Relevant Children’s Ministry has a post today also, “Are We Blurring the Lines Between Fact and Fiction When We Teach Children?” This begins with a terrifying statistic

 A recent study says that children who attend church have a harder time distinguishing between what is fact and fiction in life.

The study by Cognitive Science was based on research with 5 & 6 year olds who do and do not attend church.  An example – kids who attend church would be more likely to believe a talking animal they see on television is real.

They go on to ask what seems like a sensible series of questions about whether several of the things we do in children’s ministry risk confounding fact and fiction for these children. Their questions are good ones (and I hope my reply did not seem to suggest that we should not consider them) but I think they miss the more basic point.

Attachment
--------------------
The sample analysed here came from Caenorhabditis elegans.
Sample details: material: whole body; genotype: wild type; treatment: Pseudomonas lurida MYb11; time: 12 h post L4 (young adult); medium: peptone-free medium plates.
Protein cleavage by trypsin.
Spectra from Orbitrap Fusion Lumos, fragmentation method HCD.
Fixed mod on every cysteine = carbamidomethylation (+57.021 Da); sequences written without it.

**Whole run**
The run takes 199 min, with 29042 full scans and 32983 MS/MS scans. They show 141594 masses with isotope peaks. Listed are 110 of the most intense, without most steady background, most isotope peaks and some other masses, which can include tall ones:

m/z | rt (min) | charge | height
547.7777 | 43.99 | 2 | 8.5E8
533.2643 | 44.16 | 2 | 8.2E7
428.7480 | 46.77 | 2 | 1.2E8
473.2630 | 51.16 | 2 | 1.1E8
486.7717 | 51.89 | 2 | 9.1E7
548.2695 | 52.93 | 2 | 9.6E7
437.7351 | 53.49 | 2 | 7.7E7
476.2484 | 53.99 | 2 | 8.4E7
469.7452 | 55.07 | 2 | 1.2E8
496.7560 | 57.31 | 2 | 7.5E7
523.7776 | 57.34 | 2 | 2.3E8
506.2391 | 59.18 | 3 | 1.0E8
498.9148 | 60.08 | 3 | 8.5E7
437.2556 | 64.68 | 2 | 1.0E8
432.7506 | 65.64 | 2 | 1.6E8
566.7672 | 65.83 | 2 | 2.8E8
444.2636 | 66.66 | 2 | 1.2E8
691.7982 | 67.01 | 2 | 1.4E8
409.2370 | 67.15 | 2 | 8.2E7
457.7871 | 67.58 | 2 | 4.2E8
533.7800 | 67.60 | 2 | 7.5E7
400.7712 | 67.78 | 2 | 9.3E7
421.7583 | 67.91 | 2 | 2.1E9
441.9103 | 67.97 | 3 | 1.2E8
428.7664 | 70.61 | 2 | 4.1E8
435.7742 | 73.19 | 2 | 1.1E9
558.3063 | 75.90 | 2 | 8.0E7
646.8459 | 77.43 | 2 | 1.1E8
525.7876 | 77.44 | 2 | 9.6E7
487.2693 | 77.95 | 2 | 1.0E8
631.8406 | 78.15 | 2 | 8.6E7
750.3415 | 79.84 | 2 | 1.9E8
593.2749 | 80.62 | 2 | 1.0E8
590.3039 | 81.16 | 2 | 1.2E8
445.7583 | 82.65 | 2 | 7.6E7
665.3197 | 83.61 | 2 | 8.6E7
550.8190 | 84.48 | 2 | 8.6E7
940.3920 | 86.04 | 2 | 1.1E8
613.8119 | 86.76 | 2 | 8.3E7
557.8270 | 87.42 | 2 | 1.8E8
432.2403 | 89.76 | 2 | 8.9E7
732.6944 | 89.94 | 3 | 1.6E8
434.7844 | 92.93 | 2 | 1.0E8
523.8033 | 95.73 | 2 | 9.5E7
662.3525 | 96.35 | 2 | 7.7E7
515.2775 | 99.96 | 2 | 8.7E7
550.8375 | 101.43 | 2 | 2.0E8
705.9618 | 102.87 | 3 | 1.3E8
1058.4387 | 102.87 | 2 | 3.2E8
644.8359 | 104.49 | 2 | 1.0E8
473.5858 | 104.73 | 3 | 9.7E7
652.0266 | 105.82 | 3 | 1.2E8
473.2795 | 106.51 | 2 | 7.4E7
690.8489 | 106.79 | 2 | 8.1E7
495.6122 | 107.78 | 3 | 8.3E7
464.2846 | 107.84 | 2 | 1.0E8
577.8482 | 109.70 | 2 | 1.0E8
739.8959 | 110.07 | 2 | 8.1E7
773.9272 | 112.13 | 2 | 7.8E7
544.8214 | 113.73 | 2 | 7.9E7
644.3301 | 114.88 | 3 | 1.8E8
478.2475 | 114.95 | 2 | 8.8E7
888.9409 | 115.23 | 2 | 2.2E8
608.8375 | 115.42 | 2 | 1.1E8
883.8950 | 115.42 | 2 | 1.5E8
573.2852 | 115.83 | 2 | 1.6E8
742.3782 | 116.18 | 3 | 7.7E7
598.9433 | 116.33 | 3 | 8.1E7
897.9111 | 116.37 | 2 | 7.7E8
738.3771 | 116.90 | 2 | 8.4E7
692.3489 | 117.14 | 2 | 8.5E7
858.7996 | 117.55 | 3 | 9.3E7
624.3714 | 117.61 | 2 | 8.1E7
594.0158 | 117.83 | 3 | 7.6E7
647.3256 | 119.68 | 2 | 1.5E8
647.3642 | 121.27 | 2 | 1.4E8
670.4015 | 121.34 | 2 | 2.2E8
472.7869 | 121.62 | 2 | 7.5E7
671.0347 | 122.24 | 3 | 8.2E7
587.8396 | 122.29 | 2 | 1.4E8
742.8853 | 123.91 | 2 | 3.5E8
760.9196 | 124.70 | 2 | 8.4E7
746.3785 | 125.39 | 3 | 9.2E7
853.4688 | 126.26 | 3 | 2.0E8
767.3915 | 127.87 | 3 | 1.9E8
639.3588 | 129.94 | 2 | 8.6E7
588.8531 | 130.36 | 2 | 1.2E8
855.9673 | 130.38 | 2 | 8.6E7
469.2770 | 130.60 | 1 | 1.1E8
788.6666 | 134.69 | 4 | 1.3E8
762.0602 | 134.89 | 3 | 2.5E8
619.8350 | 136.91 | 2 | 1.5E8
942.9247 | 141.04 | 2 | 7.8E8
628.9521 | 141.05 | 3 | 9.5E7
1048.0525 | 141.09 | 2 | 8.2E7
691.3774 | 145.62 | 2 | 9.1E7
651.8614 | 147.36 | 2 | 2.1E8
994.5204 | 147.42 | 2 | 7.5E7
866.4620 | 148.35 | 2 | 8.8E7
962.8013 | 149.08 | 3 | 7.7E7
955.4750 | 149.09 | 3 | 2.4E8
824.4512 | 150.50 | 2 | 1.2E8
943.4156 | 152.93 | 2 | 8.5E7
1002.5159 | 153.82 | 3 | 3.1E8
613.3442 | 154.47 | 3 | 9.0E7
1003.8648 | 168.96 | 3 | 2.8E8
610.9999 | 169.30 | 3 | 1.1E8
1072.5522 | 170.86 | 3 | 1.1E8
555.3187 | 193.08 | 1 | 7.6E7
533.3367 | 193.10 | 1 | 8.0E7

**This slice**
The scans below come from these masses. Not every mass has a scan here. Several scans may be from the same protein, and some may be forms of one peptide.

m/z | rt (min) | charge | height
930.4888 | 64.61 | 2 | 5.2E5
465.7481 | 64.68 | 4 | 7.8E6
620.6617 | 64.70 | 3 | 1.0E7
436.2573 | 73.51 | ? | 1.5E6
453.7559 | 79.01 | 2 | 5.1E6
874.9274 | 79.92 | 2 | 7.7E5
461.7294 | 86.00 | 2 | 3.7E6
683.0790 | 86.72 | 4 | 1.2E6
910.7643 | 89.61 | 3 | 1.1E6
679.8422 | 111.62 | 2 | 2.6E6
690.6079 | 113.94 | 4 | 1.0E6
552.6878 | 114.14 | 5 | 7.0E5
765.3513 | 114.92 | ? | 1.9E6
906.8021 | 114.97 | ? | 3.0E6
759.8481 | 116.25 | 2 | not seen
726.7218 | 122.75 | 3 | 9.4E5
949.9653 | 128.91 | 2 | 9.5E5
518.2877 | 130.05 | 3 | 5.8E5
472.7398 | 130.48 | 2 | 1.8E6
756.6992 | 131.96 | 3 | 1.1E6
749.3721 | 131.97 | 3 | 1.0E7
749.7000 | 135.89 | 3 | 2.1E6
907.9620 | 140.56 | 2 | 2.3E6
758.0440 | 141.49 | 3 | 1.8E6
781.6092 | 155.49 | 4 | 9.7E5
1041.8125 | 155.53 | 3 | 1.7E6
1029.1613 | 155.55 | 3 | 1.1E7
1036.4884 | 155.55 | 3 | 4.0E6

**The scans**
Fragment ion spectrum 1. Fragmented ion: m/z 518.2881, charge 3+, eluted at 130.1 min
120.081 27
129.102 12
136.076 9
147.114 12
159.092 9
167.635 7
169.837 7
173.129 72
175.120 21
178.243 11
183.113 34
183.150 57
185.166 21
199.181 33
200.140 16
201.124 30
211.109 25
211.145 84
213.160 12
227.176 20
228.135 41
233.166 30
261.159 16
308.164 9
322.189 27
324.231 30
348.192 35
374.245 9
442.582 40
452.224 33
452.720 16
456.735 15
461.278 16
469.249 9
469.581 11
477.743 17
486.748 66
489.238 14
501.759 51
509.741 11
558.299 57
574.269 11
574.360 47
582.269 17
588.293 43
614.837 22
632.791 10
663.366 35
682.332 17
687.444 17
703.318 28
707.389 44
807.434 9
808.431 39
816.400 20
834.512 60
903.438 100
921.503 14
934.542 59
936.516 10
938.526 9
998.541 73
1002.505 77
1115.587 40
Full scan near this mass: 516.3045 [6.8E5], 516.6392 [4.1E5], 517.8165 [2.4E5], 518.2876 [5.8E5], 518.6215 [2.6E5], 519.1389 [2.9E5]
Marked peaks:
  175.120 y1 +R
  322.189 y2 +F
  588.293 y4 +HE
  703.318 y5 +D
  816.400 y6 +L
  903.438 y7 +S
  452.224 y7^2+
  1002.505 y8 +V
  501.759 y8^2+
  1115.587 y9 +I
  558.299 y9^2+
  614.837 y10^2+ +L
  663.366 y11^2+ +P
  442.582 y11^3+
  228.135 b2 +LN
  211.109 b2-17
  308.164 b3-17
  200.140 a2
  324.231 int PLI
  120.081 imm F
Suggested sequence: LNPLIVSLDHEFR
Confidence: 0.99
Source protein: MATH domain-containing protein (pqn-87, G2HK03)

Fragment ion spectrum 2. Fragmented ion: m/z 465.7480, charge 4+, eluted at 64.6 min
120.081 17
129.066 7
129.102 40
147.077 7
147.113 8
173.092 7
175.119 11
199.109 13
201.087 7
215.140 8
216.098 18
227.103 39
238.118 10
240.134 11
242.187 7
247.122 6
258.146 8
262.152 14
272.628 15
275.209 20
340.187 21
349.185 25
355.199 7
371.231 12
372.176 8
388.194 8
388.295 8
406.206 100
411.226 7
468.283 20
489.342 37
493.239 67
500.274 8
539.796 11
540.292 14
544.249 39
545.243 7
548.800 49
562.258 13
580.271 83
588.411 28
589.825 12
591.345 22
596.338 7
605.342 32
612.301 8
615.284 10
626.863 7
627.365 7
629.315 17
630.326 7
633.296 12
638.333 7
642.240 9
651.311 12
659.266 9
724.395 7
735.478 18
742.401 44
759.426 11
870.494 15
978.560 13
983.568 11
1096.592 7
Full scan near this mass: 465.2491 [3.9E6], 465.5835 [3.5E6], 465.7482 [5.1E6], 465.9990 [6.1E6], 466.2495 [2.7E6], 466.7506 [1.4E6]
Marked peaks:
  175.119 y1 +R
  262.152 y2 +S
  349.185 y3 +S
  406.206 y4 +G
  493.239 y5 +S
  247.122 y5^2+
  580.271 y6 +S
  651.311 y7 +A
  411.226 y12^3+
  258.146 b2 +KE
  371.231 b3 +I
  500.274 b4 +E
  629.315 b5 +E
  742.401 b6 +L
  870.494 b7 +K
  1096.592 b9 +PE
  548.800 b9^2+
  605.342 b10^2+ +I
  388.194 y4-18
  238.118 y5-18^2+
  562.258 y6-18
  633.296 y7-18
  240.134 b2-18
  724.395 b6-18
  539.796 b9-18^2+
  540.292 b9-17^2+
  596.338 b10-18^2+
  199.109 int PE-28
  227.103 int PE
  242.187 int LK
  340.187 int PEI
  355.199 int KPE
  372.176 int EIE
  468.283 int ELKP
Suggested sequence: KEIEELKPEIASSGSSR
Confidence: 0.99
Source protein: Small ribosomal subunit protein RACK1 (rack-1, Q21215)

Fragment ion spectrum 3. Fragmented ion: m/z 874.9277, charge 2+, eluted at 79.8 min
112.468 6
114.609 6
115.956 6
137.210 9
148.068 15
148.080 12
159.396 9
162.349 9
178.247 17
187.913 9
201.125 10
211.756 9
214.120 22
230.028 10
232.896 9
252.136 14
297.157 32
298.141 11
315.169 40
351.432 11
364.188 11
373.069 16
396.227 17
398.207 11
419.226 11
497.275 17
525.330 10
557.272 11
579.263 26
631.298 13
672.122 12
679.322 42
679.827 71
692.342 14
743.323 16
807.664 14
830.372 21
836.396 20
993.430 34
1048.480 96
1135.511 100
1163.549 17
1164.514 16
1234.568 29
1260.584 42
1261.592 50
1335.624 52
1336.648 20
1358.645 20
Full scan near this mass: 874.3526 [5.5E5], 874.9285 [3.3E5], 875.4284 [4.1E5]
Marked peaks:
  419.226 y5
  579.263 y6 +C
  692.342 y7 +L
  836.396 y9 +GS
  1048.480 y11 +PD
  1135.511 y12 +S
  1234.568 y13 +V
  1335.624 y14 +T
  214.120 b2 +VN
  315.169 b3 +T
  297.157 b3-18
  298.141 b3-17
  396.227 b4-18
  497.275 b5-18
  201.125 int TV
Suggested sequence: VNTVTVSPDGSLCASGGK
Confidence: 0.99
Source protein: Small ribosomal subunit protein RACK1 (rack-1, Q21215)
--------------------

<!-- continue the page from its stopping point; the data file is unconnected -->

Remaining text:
The “line” between fact and fiction is already blurred. Thinking about historical biography and good fictional biography of historical personages shows this. Children, and adults too, need to be able to think critically, not merely “know” the line between fact and fiction.

Christians claim the Bible is their source of authority (different Christians give different roles to tradition and contemporary revelation by the Holy Spirit alongside Scripture). Yet few people I meet (who do not have Bible College training) can explain well and sensibly why Paul’s advice that women praying or speaking in church ought to cover their heads/hair (1 Cor 11) does not mean that Christian women today ought to wear hats in church. The answers range from the antinomian: “it’s out of date, that was his culture, it is not ours”, to the weird: “Gal 3:28 means we ought to treat men and women the same” – so men should wear hats also?! Almost none can go on from their explanation to also show how Paul’s teaching in this passage applies today! By one route (temporal snobbery) or another (bash your opponent with a “better” Bible verse) Scripture is denied and therefore devalued.

We need to teach our children, and our adults too, to think critically about Scripture (as well as about other things, don’t get me started) else the Bible will lose what little authority (as more than a tribal totem) it still retains.